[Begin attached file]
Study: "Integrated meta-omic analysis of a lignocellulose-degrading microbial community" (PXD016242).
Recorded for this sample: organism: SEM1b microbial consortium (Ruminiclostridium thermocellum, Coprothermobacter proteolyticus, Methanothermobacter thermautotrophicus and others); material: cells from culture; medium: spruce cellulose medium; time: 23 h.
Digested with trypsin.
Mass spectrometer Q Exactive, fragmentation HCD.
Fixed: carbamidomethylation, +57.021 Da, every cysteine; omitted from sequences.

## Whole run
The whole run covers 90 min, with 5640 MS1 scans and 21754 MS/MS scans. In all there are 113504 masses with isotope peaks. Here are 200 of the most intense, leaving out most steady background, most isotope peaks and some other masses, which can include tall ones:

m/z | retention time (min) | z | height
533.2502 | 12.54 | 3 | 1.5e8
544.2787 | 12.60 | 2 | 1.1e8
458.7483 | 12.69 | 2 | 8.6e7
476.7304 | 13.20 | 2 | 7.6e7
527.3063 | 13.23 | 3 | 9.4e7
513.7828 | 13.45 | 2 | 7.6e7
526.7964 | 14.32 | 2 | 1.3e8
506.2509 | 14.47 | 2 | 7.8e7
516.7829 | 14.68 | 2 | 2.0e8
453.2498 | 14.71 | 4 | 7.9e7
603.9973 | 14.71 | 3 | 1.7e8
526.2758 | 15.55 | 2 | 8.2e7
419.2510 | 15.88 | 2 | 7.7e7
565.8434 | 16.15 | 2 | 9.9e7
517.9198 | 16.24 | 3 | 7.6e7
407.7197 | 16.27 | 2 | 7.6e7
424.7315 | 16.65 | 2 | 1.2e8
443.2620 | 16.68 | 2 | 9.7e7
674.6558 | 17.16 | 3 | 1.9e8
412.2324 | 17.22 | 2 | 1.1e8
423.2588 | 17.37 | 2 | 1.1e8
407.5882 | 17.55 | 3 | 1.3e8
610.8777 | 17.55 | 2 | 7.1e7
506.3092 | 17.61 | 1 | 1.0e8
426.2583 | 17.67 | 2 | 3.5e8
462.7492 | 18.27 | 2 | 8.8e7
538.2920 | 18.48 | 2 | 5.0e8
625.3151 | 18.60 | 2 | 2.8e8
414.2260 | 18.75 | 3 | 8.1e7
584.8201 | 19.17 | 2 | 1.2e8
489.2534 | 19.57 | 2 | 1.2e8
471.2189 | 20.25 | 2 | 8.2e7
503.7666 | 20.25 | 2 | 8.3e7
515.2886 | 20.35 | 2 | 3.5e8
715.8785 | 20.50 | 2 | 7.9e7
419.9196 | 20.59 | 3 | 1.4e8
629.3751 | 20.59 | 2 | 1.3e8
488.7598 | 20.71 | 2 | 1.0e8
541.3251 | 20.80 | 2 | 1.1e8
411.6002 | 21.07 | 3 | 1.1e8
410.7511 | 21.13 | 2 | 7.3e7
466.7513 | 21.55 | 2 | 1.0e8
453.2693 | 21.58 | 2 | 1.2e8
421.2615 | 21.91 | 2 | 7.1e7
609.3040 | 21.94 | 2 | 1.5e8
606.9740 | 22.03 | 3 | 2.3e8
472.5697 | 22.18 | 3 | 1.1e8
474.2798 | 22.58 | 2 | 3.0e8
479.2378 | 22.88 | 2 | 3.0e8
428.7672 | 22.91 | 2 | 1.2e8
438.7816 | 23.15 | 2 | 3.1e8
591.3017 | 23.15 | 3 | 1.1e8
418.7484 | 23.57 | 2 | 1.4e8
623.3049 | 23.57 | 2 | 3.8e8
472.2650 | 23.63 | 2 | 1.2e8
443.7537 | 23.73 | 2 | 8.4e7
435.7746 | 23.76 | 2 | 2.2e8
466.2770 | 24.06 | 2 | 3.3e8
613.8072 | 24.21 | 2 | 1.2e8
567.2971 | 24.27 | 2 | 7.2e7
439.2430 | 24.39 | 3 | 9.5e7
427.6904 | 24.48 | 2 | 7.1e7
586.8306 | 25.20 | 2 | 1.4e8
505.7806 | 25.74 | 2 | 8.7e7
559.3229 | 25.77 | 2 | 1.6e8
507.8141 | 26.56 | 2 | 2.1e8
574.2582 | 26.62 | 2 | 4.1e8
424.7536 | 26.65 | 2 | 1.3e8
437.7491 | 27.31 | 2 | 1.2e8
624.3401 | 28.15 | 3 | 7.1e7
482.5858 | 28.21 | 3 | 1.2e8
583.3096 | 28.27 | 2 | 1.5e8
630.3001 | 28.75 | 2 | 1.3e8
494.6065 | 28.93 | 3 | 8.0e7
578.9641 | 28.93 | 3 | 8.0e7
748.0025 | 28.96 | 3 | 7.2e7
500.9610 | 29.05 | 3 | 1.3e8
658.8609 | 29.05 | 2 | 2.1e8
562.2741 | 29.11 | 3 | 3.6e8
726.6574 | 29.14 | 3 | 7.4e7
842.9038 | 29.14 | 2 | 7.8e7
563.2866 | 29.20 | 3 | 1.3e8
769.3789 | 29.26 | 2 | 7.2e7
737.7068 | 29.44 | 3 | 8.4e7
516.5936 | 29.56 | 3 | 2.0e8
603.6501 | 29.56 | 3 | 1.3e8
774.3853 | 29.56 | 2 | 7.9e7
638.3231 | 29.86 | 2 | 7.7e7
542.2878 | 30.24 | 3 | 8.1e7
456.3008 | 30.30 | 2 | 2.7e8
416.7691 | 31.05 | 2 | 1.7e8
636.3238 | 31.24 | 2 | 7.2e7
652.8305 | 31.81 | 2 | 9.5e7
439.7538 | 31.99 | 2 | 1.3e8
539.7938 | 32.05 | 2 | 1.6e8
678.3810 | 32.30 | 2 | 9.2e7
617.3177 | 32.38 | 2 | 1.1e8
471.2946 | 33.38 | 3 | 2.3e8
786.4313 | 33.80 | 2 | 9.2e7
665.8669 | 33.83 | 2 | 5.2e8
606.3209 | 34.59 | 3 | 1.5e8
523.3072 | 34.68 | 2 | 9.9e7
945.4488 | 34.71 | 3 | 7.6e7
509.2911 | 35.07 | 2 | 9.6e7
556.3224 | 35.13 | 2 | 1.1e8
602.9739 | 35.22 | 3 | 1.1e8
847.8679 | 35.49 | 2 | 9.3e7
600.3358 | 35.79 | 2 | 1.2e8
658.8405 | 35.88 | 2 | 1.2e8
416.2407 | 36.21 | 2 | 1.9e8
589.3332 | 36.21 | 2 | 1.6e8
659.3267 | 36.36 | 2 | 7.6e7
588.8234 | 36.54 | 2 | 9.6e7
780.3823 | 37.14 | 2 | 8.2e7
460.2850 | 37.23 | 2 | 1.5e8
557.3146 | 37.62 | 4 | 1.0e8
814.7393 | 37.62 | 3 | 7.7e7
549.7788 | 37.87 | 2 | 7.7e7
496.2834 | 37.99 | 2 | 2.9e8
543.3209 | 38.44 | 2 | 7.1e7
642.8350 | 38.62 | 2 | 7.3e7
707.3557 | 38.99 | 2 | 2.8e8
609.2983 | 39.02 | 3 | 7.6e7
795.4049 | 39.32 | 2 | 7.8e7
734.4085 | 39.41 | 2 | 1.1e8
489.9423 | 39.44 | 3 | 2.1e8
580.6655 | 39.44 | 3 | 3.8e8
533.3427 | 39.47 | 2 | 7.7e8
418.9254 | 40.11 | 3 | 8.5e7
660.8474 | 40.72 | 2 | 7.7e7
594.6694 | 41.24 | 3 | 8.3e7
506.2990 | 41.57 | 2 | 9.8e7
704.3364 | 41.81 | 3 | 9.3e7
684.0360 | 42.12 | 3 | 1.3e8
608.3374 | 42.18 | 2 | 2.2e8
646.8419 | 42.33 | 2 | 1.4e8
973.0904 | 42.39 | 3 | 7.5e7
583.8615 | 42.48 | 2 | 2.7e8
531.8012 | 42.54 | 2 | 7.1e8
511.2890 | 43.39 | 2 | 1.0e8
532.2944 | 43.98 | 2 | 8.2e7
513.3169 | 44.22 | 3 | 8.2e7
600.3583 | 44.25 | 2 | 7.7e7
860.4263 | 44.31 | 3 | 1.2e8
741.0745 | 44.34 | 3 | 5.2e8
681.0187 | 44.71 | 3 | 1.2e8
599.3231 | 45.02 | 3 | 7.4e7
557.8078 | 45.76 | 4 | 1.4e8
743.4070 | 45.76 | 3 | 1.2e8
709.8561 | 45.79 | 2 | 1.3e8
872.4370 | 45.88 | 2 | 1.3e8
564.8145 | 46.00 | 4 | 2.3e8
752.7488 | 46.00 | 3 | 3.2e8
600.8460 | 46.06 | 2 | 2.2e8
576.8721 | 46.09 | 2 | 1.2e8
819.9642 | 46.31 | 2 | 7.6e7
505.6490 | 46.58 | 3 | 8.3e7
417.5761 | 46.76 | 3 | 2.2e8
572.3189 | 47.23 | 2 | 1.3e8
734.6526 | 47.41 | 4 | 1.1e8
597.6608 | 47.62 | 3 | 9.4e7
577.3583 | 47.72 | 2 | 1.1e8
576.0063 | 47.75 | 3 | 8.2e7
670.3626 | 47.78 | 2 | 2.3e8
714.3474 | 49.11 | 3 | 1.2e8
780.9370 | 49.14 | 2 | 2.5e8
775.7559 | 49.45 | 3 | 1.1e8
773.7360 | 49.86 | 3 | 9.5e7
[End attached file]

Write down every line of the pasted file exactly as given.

Study: "Integrated meta-omic analysis of a lignocellulose-degrading microbial community" (PXD016242).
Recorded for this sample: organism: SEM1b microbial consortium (Ruminiclostridium thermocellum, Coprothermobacter proteolyticus, Methanothermobacter thermautotrophicus and others); material: cells from culture; medium: spruce cellulose medium; time: 23 h.
Digested with trypsin.
Mass spectrometer Q Exactive, fragmentation HCD.
Fixed: carbamidomethylation, +57.021 Da, every cysteine; omitted from sequences.

## Whole run
The whole run covers 90 min, with 5640 MS1 scans and 21754 MS/MS scans. In all there are 113504 masses with isotope peaks. Here are 200 of the most intense, leaving out most steady background, most isotope peaks and some other masses, which can include tall ones:

m/z | retention time (min) | z | height
533.2502 | 12.54 | 3 | 1.5e8
544.2787 | 12.60 | 2 | 1.1e8
458.7483 | 12.69 | 2 | 8.6e7
476.7304 | 13.20 | 2 | 7.6e7
527.3063 | 13.23 | 3 | 9.4e7
513.7828 | 13.45 | 2 | 7.6e7
526.7964 | 14.32 | 2 | 1.3e8
506.2509 | 14.47 | 2 | 7.8e7
516.7829 | 14.68 | 2 | 2.0e8
453.2498 | 14.71 | 4 | 7.9e7
603.9973 | 14.71 | 3 | 1.7e8
526.2758 | 15.55 | 2 | 8.2e7
419.2510 | 15.88 | 2 | 7.7e7
565.8434 | 16.15 | 2 | 9.9e7
517.9198 | 16.24 | 3 | 7.6e7
407.7197 | 16.27 | 2 | 7.6e7
424.7315 | 16.65 | 2 | 1.2e8
443.2620 | 16.68 | 2 | 9.7e7
674.6558 | 17.16 | 3 | 1.9e8
412.2324 | 17.22 | 2 | 1.1e8
423.2588 | 17.37 | 2 | 1.1e8
407.5882 | 17.55 | 3 | 1.3e8
610.8777 | 17.55 | 2 | 7.1e7
506.3092 | 17.61 | 1 | 1.0e8
426.2583 | 17.67 | 2 | 3.5e8
462.7492 | 18.27 | 2 | 8.8e7
538.2920 | 18.48 | 2 | 5.0e8
625.3151 | 18.60 | 2 | 2.8e8
414.2260 | 18.75 | 3 | 8.1e7
584.8201 | 19.17 | 2 | 1.2e8
489.2534 | 19.57 | 2 | 1.2e8
471.2189 | 20.25 | 2 | 8.2e7
503.7666 | 20.25 | 2 | 8.3e7
515.2886 | 20.35 | 2 | 3.5e8
715.8785 | 20.50 | 2 | 7.9e7
419.9196 | 20.59 | 3 | 1.4e8
629.3751 | 20.59 | 2 | 1.3e8
488.7598 | 20.71 | 2 | 1.0e8
541.3251 | 20.80 | 2 | 1.1e8
411.6002 | 21.07 | 3 | 1.1e8
410.7511 | 21.13 | 2 | 7.3e7
466.7513 | 21.55 | 2 | 1.0e8
453.2693 | 21.58 | 2 | 1.2e8
421.2615 | 21.91 | 2 | 7.1e7
609.3040 | 21.94 | 2 | 1.5e8
606.9740 | 22.03 | 3 | 2.3e8
472.5697 | 22.18 | 3 | 1.1e8
474.2798 | 22.58 | 2 | 3.0e8
479.2378 | 22.88 | 2 | 3.0e8
428.7672 | 22.91 | 2 | 1.2e8
438.7816 | 23.15 | 2 | 3.1e8
591.3017 | 23.15 | 3 | 1.1e8
418.7484 | 23.57 | 2 | 1.4e8
623.3049 | 23.57 | 2 | 3.8e8
472.2650 | 23.63 | 2 | 1.2e8
443.7537 | 23.73 | 2 | 8.4e7
435.7746 | 23.76 | 2 | 2.2e8
466.2770 | 24.06 | 2 | 3.3e8
613.8072 | 24.21 | 2 | 1.2e8
567.2971 | 24.27 | 2 | 7.2e7
439.2430 | 24.39 | 3 | 9.5e7
427.6904 | 24.48 | 2 | 7.1e7
586.8306 | 25.20 | 2 | 1.4e8
505.7806 | 25.74 | 2 | 8.7e7
559.3229 | 25.77 | 2 | 1.6e8
507.8141 | 26.56 | 2 | 2.1e8
574.2582 | 26.62 | 2 | 4.1e8
424.7536 | 26.65 | 2 | 1.3e8
437.7491 | 27.31 | 2 | 1.2e8
624.3401 | 28.15 | 3 | 7.1e7
482.5858 | 28.21 | 3 | 1.2e8
583.3096 | 28.27 | 2 | 1.5e8
630.3001 | 28.75 | 2 | 1.3e8
494.6065 | 28.93 | 3 | 8.0e7
578.9641 | 28.93 | 3 | 8.0e7
748.0025 | 28.96 | 3 | 7.2e7
500.9610 | 29.05 | 3 | 1.3e8
658.8609 | 29.05 | 2 | 2.1e8
562.2741 | 29.11 | 3 | 3.6e8
726.6574 | 29.14 | 3 | 7.4e7
842.9038 | 29.14 | 2 | 7.8e7
563.2866 | 29.20 | 3 | 1.3e8
769.3789 | 29.26 | 2 | 7.2e7
737.7068 | 29.44 | 3 | 8.4e7
516.5936 | 29.56 | 3 | 2.0e8
603.6501 | 29.56 | 3 | 1.3e8
774.3853 | 29.56 | 2 | 7.9e7
638.3231 | 29.86 | 2 | 7.7e7
542.2878 | 30.24 | 3 | 8.1e7
456.3008 | 30.30 | 2 | 2.7e8
416.7691 | 31.05 | 2 | 1.7e8
636.3238 | 31.24 | 2 | 7.2e7
652.8305 | 31.81 | 2 | 9.5e7
439.7538 | 31.99 | 2 | 1.3e8
539.7938 | 32.05 | 2 | 1.6e8
678.3810 | 32.30 | 2 | 9.2e7
617.3177 | 32.38 | 2 | 1.1e8
471.2946 | 33.38 | 3 | 2.3e8
786.4313 | 33.80 | 2 | 9.2e7
665.8669 | 33.83 | 2 | 5.2e8
606.3209 | 34.59 | 3 | 1.5e8
523.3072 | 34.68 | 2 | 9.9e7
945.4488 | 34.71 | 3 | 7.6e7
509.2911 | 35.07 | 2 | 9.6e7
556.3224 | 35.13 | 2 | 1.1e8
602.9739 | 35.22 | 3 | 1.1e8
847.8679 | 35.49 | 2 | 9.3e7
600.3358 | 35.79 | 2 | 1.2e8
658.8405 | 35.88 | 2 | 1.2e8
416.2407 | 36.21 | 2 | 1.9e8
589.3332 | 36.21 | 2 | 1.6e8
659.3267 | 36.36 | 2 | 7.6e7
588.8234 | 36.54 | 2 | 9.6e7
780.3823 | 37.14 | 2 | 8.2e7
460.2850 | 37.23 | 2 | 1.5e8
557.3146 | 37.62 | 4 | 1.0e8
814.7393 | 37.62 | 3 | 7.7e7
549.7788 | 37.87 | 2 | 7.7e7
496.2834 | 37.99 | 2 | 2.9e8
543.3209 | 38.44 | 2 | 7.1e7
642.8350 | 38.62 | 2 | 7.3e7
707.3557 | 38.99 | 2 | 2.8e8
609.2983 | 39.02 | 3 | 7.6e7
795.4049 | 39.32 | 2 | 7.8e7
734.4085 | 39.41 | 2 | 1.1e8
489.9423 | 39.44 | 3 | 2.1e8
580.6655 | 39.44 | 3 | 3.8e8
533.3427 | 39.47 | 2 | 7.7e8
418.9254 | 40.11 | 3 | 8.5e7
660.8474 | 40.72 | 2 | 7.7e7
594.6694 | 41.24 | 3 | 8.3e7
506.2990 | 41.57 | 2 | 9.8e7
704.3364 | 41.81 | 3 | 9.3e7
684.0360 | 42.12 | 3 | 1.3e8
608.3374 | 42.18 | 2 | 2.2e8
646.8419 | 42.33 | 2 | 1.4e8
973.0904 | 42.39 | 3 | 7.5e7
583.8615 | 42.48 | 2 | 2.7e8
531.8012 | 42.54 | 2 | 7.1e8
511.2890 | 43.39 | 2 | 1.0e8
532.2944 | 43.98 | 2 | 8.2e7
513.3169 | 44.22 | 3 | 8.2e7
600.3583 | 44.25 | 2 | 7.7e7
860.4263 | 44.31 | 3 | 1.2e8
741.0745 | 44.34 | 3 | 5.2e8
681.0187 | 44.71 | 3 | 1.2e8
599.3231 | 45.02 | 3 | 7.4e7
557.8078 | 45.76 | 4 | 1.4e8
743.4070 | 45.76 | 3 | 1.2e8
709.8561 | 45.79 | 2 | 1.3e8
872.4370 | 45.88 | 2 | 1.3e8
564.8145 | 46.00 | 4 | 2.3e8
752.7488 | 46.00 | 3 | 3.2e8
600.8460 | 46.06 | 2 | 2.2e8
576.8721 | 46.09 | 2 | 1.2e8
819.9642 | 46.31 | 2 | 7.6e7
505.6490 | 46.58 | 3 | 8.3e7
417.5761 | 46.76 | 3 | 2.2e8
572.3189 | 47.23 | 2 | 1.3e8
734.6526 | 47.41 | 4 | 1.1e8
597.6608 | 47.62 | 3 | 9.4e7
577.3583 | 47.72 | 2 | 1.1e8
576.0063 | 47.75 | 3 | 8.2e7
670.3626 | 47.78 | 2 | 2.3e8
714.3474 | 49.11 | 3 | 1.2e8
780.9370 | 49.14 | 2 | 2.5e8
775.7559 | 49.45 | 3 | 1.1e8
773.7360 | 49.86 | 3 | 9.5e7